While Plaintiff claims to reject his United States citizenship, he nevertheless wants to remain a resident of Puerto Rico. The Immigration and Nationality Act makes it unmistakably clear that Puerto Rico '46 is a part of the United States for such purposes. (See 8 U.S.C. § 1101(a)(38), providing that the term "United States" for the purposes of the statute refers not only to the 50 states of the United States, but also Puerto Rico, Guam, and the Virgin Islands.) Indeed, after attempting to renounce in the Dominican Republic, Plaintiff returned to Puerto Rico without making any effort to be documented as an alien under the Immigration and Nationality Act. In other words, while claiming to renounce all rights and privileges of United States citizenship, Plaintiff wants to continue to exercise one of the fundamental rights of citizenship, namely the right to travel freely throughout the world and when he wants to, to return and reside in the United States.

Id. at 45-46.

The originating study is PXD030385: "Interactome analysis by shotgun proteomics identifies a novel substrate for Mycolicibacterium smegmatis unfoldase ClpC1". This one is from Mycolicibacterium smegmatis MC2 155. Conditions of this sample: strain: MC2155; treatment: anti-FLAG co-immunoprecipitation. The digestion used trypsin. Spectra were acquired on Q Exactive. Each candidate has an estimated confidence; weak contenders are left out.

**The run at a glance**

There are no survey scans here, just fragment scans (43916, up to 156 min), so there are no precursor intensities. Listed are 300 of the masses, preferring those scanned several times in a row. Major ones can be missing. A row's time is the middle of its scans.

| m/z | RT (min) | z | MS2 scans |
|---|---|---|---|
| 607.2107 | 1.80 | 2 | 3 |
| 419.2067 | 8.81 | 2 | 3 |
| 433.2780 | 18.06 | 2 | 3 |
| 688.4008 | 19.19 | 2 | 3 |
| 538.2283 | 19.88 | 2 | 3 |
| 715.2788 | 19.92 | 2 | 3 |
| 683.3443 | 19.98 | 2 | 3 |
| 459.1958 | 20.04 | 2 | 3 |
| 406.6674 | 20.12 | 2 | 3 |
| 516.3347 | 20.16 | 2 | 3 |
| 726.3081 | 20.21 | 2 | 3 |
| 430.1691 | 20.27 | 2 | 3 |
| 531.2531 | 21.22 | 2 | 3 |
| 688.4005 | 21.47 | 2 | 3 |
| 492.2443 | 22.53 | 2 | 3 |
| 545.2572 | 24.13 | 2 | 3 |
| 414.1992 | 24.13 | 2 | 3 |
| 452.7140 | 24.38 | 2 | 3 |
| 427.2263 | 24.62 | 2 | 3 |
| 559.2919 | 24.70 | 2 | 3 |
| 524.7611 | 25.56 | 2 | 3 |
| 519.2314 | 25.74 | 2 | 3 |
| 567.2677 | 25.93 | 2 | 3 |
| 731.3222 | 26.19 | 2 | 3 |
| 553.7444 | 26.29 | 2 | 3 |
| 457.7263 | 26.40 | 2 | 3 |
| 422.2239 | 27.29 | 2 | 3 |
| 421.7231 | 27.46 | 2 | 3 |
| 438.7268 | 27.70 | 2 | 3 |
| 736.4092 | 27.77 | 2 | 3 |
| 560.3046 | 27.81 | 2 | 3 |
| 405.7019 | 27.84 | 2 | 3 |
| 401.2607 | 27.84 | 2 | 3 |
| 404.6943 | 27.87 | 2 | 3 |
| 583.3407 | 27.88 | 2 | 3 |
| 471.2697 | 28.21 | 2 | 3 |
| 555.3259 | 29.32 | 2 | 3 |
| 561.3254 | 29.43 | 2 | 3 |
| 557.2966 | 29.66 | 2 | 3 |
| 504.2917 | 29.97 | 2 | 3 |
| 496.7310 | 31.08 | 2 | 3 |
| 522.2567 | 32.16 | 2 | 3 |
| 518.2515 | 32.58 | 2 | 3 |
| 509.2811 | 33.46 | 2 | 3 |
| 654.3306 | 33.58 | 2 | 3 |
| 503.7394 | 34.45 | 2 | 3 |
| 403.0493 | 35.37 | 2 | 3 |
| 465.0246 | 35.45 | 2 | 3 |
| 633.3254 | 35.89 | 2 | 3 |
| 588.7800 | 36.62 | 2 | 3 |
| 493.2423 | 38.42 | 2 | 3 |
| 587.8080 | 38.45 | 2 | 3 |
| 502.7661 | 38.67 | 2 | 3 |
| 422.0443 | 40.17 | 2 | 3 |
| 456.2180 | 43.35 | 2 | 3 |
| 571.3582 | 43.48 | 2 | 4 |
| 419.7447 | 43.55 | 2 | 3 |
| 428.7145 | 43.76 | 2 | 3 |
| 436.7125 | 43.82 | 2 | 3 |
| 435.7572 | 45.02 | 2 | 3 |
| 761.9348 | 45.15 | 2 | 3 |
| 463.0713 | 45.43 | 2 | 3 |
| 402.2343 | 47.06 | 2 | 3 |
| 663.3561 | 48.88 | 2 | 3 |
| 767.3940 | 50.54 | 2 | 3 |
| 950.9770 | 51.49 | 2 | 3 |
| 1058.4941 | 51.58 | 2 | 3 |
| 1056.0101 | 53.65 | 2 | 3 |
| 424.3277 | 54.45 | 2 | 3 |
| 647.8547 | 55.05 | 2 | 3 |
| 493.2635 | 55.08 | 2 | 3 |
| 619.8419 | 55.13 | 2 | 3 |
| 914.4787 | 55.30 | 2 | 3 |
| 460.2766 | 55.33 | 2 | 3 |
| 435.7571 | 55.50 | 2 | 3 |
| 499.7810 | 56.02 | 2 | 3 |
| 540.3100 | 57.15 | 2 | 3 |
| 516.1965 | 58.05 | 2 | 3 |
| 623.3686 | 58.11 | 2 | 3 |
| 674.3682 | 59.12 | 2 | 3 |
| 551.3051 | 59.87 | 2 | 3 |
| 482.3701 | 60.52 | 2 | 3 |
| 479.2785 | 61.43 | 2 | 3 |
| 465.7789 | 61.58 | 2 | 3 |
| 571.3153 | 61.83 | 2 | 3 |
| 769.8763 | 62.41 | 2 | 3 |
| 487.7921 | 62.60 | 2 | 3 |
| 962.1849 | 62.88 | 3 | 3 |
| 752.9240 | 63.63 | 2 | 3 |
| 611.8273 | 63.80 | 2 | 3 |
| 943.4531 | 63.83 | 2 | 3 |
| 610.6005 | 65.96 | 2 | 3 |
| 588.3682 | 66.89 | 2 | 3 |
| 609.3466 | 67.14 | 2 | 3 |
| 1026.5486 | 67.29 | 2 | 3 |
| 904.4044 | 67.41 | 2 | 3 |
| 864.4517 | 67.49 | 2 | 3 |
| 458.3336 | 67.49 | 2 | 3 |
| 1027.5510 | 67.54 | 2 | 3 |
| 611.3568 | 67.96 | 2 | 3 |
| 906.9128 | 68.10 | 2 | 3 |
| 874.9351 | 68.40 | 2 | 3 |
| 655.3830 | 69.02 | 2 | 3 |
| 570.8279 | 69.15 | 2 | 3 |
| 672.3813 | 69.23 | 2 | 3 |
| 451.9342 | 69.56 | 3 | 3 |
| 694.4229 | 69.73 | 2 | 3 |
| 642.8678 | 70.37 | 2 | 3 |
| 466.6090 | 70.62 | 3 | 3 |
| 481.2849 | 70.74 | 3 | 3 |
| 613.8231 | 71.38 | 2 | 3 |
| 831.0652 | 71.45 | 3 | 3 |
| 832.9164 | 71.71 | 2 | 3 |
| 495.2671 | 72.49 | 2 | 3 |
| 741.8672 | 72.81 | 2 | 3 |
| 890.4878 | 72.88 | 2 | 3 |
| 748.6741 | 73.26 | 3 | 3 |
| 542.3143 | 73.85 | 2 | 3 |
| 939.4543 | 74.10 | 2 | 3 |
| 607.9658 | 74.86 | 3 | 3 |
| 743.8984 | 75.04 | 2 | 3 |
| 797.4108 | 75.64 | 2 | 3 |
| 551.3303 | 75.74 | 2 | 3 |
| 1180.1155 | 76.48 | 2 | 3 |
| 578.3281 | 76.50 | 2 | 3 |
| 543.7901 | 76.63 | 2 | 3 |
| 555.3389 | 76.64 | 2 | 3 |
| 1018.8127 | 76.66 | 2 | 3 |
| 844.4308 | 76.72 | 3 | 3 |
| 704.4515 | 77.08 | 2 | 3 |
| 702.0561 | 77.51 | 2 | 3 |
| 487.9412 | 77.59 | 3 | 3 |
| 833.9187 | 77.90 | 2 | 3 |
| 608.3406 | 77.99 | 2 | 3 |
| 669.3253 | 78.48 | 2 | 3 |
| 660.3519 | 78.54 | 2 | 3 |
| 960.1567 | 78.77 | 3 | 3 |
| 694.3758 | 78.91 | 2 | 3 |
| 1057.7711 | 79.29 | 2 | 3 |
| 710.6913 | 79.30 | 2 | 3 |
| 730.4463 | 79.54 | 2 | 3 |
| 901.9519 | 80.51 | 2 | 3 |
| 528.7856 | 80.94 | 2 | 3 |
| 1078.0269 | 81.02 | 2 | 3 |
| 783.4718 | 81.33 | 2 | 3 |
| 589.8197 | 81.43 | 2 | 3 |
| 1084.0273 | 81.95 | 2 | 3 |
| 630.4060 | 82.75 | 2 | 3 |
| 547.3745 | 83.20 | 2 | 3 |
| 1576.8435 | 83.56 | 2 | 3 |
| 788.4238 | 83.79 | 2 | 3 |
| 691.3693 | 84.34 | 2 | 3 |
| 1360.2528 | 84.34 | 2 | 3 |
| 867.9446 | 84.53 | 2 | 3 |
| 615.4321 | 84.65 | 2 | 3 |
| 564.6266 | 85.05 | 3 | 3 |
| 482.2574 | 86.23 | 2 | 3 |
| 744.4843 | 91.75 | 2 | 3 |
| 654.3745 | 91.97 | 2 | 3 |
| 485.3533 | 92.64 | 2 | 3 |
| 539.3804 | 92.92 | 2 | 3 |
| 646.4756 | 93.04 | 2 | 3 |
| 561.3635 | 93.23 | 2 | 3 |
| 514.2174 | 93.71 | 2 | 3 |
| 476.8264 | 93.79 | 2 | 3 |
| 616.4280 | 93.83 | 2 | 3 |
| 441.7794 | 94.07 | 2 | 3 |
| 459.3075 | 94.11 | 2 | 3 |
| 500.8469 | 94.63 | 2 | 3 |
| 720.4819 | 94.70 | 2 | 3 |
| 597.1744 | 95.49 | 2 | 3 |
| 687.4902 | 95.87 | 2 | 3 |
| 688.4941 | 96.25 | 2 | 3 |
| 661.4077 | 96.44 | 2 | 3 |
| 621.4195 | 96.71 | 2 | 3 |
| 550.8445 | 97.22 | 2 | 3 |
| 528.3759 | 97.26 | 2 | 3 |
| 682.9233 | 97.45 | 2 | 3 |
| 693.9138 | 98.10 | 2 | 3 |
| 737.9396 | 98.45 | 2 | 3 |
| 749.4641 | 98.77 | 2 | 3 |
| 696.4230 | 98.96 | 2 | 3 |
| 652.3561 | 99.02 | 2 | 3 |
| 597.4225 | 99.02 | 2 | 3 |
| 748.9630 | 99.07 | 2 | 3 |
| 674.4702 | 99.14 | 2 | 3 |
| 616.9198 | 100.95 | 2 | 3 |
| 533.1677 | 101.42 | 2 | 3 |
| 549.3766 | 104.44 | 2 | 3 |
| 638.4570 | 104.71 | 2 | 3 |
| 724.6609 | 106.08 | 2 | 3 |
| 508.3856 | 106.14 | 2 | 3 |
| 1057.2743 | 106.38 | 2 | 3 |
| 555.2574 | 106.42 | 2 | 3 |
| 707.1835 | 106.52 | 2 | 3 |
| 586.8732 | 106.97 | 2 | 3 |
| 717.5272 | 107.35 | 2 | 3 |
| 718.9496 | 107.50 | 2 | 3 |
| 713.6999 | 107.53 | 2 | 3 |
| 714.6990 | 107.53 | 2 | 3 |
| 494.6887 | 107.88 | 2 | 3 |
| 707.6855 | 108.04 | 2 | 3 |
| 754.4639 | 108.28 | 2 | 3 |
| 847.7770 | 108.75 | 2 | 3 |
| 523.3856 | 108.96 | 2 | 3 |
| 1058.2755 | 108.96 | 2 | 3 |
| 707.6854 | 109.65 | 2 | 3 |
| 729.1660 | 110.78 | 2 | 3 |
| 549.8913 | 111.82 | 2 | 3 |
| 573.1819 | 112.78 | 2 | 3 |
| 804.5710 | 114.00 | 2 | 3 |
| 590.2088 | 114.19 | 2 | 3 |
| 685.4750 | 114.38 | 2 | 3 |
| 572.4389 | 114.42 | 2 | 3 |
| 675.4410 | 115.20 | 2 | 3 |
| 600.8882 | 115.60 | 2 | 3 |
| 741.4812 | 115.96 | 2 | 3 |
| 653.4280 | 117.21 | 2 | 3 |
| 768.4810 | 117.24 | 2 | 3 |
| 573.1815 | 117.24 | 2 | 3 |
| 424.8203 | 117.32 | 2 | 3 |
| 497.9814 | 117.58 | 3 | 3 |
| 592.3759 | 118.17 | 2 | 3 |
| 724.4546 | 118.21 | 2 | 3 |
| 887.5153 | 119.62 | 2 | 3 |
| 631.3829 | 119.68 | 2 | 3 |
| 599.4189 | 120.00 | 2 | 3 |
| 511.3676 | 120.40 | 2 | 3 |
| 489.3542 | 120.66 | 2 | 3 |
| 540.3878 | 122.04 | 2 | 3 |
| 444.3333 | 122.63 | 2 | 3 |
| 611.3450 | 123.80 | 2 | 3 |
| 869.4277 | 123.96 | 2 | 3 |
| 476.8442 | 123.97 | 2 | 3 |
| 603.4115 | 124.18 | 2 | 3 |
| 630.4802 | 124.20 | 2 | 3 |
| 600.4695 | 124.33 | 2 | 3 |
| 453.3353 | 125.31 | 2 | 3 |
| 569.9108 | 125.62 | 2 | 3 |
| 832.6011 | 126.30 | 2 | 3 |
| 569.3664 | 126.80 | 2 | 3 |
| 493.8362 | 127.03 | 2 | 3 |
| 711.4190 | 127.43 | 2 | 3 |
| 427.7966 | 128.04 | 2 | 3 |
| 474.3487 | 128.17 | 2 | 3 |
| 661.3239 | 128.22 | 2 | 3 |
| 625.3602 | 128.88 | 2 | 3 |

Mr. El Bey has not gone through the § 349 procedure for renunciation at all. That alone is fatal to his claims here; he has failed to pursue his administrative remedies, and the court therefore lacks jurisdiction. But even if he had, he could not attach conditions to his renunciation. That is, he could not declare himself to occupy the twilight status of a "national, but not a citizen," of the United States, living in this country but not subject to its laws.

         Sean El Bey has responded to the Order to Show Cause with a one-page motion for leave to amend the Complaint. (ECF no. 8) The motion is unclear, but apparently he seeks to dismiss himself as plaintiff and to substitute "Sean El Bey Trust/Estate." That entity, he says, is separate from Sean El Bey, the person, although Sean El Bey "is trustee, and real party in interest." This would be a change of nomenclature, not of substance. As Mr. El Bey admits, he is the "real party in interest." Moreover, the switch in parties would only exacerbate the problems with this lawsuit. A trust would be suing to change die citizenship status of its trustee, an unknown cause of action over which this court would have no colorable jurisdiction.

         A motion to amend under Rule 15, Fed.R.Civ.P. is to be granted freely. Nevertheless, it may be denied on grounds of futility, i.e., failure to propose an amendment that would survive a motion to dismiss. Foman v. ...